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A portable, open-source, coherent noise-generating library for C++ |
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Example: Perlin wormsNormally, libnoise is used to generate procedural textures and terrain. This page demonstrates an unusual application of libnoise to render and animate worm-like creatures in real time. To see this program in action, download the example sources (43 KB) and compile worms.cpp. To run this program, you'll also need OpenGL 1.1 (or better), and GLUT, a windowing toolkit for OpenGL. The worms source code is released under the terms of the GNU General Public License. Keyboard Controls
How this program worksRendering the wormsThis program creates a worm object for each worm to render. Each object is instantiated from a Worm class with the following properties:
A worm is divided into several worm segments of constant length. A worm object generates coherent-noise values from its Perlin-noise module to determine the angles of each segment. It generates these values along its lookup line segment. Refer to the following diagram:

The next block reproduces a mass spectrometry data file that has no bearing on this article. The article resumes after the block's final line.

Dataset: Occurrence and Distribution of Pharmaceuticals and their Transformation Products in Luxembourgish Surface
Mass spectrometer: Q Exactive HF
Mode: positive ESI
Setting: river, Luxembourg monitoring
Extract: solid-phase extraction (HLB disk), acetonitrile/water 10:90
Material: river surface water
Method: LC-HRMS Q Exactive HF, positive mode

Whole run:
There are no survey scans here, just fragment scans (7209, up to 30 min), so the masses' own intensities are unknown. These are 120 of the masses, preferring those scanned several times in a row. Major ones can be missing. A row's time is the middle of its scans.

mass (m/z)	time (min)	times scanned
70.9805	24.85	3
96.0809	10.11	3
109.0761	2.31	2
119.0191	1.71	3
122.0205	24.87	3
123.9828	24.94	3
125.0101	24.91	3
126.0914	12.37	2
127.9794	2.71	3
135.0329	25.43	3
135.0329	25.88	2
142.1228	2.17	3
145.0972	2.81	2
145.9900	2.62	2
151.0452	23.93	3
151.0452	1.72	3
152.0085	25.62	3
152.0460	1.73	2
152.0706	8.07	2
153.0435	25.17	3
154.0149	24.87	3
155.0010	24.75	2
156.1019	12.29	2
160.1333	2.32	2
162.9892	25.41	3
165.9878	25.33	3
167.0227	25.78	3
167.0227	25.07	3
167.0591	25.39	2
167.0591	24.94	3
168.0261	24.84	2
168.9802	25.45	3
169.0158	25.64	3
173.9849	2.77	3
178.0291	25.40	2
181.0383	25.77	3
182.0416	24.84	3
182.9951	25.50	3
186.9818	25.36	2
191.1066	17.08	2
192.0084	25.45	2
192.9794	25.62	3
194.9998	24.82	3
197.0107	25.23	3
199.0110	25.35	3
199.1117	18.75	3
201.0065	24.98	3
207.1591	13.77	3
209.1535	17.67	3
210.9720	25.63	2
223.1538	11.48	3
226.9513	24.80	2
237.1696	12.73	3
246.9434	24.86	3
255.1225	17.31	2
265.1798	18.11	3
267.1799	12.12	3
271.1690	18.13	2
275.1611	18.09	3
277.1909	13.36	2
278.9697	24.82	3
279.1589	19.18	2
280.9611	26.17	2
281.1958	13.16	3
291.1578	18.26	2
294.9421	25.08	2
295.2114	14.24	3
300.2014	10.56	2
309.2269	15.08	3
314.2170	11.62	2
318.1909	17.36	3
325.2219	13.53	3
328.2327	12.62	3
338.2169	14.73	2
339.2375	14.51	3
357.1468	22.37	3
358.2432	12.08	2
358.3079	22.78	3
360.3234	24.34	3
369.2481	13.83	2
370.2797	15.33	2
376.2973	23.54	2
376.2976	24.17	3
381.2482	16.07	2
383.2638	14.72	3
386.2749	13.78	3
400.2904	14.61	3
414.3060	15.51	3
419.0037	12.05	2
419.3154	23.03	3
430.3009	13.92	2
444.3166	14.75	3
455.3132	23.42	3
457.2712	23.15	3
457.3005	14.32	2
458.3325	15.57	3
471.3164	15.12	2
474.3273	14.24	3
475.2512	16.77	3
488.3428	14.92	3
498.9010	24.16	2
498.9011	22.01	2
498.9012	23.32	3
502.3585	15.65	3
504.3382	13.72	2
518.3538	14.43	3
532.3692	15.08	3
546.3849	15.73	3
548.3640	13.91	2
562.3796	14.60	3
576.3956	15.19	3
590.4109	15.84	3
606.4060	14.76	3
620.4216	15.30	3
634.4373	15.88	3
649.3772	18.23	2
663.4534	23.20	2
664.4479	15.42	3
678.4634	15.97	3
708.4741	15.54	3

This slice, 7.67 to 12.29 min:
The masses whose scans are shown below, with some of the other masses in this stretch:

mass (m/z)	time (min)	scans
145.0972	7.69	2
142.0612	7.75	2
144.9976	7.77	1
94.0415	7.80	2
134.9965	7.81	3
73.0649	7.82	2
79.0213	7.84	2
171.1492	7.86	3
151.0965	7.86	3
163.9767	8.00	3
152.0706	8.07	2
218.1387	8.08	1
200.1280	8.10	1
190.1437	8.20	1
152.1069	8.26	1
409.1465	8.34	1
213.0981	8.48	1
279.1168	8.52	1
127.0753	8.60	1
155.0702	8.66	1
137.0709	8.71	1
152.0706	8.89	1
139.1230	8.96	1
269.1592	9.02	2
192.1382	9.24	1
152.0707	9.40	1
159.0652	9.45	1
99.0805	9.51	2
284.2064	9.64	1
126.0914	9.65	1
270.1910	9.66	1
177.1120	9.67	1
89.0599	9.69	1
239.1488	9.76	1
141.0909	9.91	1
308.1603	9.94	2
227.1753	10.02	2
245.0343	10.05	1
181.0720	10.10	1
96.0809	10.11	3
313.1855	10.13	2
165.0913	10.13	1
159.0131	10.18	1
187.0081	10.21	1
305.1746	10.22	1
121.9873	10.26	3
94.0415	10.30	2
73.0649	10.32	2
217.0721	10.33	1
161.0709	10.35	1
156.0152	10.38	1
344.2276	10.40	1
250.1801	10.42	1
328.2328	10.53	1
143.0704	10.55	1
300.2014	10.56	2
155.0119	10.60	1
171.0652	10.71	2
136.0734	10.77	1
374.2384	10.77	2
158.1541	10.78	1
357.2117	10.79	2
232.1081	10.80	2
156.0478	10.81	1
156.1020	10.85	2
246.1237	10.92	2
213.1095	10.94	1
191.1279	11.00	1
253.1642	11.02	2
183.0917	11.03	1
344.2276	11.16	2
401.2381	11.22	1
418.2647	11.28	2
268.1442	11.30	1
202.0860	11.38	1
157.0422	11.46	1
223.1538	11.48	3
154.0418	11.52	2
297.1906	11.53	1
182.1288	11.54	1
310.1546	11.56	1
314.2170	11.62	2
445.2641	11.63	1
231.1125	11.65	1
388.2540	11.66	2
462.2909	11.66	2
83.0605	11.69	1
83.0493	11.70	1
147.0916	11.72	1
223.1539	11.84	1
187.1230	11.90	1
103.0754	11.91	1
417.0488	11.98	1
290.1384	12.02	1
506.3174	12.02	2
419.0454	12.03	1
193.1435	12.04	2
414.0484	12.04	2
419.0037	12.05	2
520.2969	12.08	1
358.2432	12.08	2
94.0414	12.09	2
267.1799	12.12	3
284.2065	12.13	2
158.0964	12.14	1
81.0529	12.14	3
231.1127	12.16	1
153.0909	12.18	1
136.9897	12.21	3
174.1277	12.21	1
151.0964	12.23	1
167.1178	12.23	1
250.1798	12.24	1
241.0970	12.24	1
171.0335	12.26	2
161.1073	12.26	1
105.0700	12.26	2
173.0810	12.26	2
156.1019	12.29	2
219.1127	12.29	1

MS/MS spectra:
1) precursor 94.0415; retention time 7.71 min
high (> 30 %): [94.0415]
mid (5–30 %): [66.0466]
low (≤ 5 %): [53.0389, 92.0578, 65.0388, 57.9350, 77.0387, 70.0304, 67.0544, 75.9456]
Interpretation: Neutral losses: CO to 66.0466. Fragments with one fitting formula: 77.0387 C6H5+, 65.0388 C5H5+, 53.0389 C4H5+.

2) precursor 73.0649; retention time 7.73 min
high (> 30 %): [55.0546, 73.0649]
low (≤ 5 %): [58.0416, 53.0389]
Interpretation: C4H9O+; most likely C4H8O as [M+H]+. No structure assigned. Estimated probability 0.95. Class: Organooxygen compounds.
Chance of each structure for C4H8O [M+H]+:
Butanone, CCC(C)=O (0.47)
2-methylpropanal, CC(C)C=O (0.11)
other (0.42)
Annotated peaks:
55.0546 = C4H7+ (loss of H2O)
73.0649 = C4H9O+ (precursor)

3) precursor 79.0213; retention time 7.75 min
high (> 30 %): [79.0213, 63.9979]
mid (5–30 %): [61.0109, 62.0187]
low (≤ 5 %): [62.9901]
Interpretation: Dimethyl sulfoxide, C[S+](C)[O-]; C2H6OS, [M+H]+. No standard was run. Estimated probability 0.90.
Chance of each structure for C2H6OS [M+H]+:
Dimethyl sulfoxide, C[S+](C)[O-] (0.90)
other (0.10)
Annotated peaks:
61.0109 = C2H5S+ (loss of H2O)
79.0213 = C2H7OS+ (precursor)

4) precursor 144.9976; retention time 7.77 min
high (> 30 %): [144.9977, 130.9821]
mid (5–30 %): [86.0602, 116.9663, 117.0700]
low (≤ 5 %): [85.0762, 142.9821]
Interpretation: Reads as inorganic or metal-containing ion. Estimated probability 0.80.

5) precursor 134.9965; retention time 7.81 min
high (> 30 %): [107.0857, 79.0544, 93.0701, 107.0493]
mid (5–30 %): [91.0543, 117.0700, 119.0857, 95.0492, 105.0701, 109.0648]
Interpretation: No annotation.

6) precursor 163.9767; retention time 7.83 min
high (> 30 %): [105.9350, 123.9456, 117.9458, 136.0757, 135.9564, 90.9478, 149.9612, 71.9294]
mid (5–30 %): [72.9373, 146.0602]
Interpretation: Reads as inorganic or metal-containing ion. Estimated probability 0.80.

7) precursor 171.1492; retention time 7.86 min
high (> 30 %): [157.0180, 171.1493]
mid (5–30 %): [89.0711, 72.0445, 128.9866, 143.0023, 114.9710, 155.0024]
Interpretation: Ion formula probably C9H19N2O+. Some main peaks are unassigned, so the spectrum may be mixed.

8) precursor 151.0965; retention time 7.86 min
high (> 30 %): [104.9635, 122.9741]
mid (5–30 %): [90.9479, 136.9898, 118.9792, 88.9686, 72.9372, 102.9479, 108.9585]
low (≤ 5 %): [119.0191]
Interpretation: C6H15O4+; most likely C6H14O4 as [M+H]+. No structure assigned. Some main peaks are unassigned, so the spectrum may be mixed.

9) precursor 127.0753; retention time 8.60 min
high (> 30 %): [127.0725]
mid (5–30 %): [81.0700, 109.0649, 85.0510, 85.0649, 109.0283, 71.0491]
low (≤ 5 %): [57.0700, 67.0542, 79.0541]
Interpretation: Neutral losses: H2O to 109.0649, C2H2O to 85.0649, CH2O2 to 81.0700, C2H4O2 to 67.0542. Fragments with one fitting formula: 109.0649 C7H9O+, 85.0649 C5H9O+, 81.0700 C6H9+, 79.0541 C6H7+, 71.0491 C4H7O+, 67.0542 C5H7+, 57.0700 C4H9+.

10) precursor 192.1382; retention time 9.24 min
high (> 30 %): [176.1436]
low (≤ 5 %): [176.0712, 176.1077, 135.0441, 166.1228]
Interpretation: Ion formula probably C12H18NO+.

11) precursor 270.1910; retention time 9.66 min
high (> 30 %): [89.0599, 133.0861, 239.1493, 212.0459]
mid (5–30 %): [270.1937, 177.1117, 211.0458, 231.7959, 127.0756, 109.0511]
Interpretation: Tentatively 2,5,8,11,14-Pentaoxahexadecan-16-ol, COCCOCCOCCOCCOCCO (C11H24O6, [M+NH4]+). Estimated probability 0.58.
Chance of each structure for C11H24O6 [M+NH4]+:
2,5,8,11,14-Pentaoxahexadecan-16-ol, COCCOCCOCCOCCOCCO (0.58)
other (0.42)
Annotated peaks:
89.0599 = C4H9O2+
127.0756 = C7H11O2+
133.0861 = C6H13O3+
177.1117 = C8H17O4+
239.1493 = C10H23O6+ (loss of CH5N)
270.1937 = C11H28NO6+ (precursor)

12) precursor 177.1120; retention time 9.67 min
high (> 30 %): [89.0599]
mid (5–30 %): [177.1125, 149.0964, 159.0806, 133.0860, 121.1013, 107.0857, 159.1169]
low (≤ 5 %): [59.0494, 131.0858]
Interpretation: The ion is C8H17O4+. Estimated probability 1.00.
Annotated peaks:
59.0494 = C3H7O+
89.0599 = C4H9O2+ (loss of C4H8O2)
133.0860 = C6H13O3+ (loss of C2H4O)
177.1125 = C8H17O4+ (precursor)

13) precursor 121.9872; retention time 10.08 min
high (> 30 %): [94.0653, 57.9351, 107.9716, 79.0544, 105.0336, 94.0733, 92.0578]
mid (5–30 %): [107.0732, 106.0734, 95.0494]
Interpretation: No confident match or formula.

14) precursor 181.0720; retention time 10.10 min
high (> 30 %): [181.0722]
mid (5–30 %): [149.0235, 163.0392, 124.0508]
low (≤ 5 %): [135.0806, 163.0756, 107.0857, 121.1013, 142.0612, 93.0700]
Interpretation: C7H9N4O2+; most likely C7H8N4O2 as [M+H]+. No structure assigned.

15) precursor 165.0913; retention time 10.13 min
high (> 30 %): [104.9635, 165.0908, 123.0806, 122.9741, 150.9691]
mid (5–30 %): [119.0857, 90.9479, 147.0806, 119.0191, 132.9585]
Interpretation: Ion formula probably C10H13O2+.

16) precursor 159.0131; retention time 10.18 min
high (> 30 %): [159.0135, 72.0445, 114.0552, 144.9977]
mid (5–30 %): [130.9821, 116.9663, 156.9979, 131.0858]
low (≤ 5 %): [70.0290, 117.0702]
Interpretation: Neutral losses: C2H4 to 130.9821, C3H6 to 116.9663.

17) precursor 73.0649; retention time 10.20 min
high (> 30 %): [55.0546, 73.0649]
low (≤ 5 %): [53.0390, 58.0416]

Note that this line segment is parallel to the x axis. Referring to the above diagram, the coherent-noise values generated along this line segment look like this:
A worm object divides this line segment into n discrete values, where n is the number of worm segments. It sets the angle of its head segment using the coherent-noise value from the leftmost position of the line segment. It sets the angle of the next worm segment using the value from the next position, and so on.
A worm object draws each worm segment off of the previous worm segment, forming a chain of worm segments. Refer to the following diagram.
In the above diagram, the segment with the block is the head segment. Animating the WormsAfter a worm object renders itself, it moves its lookup line segment by a small constant amount in the x, y, and z directions. Because these coherent-noise values are very similar to the previous values, the worm will slightly change its position on the next frame. The following list of images show three frames of the worm. After each frame, the lookup line segment moves in the positive y direction:
Once again, the segment with the block is the head segment. Moving the WormsAfter each frame, the worm object moves its head segment by a short distance along a vector with an angle opposite the angle of the head segment. Also, it shifts its lookup line segment a short distance in the negative x direction, which propagates the previous coherent-noise values over to subsequent worm segments. This causes the worms to exhibit a "slithering" effect. |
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© 2003-2005 Jason Bevins |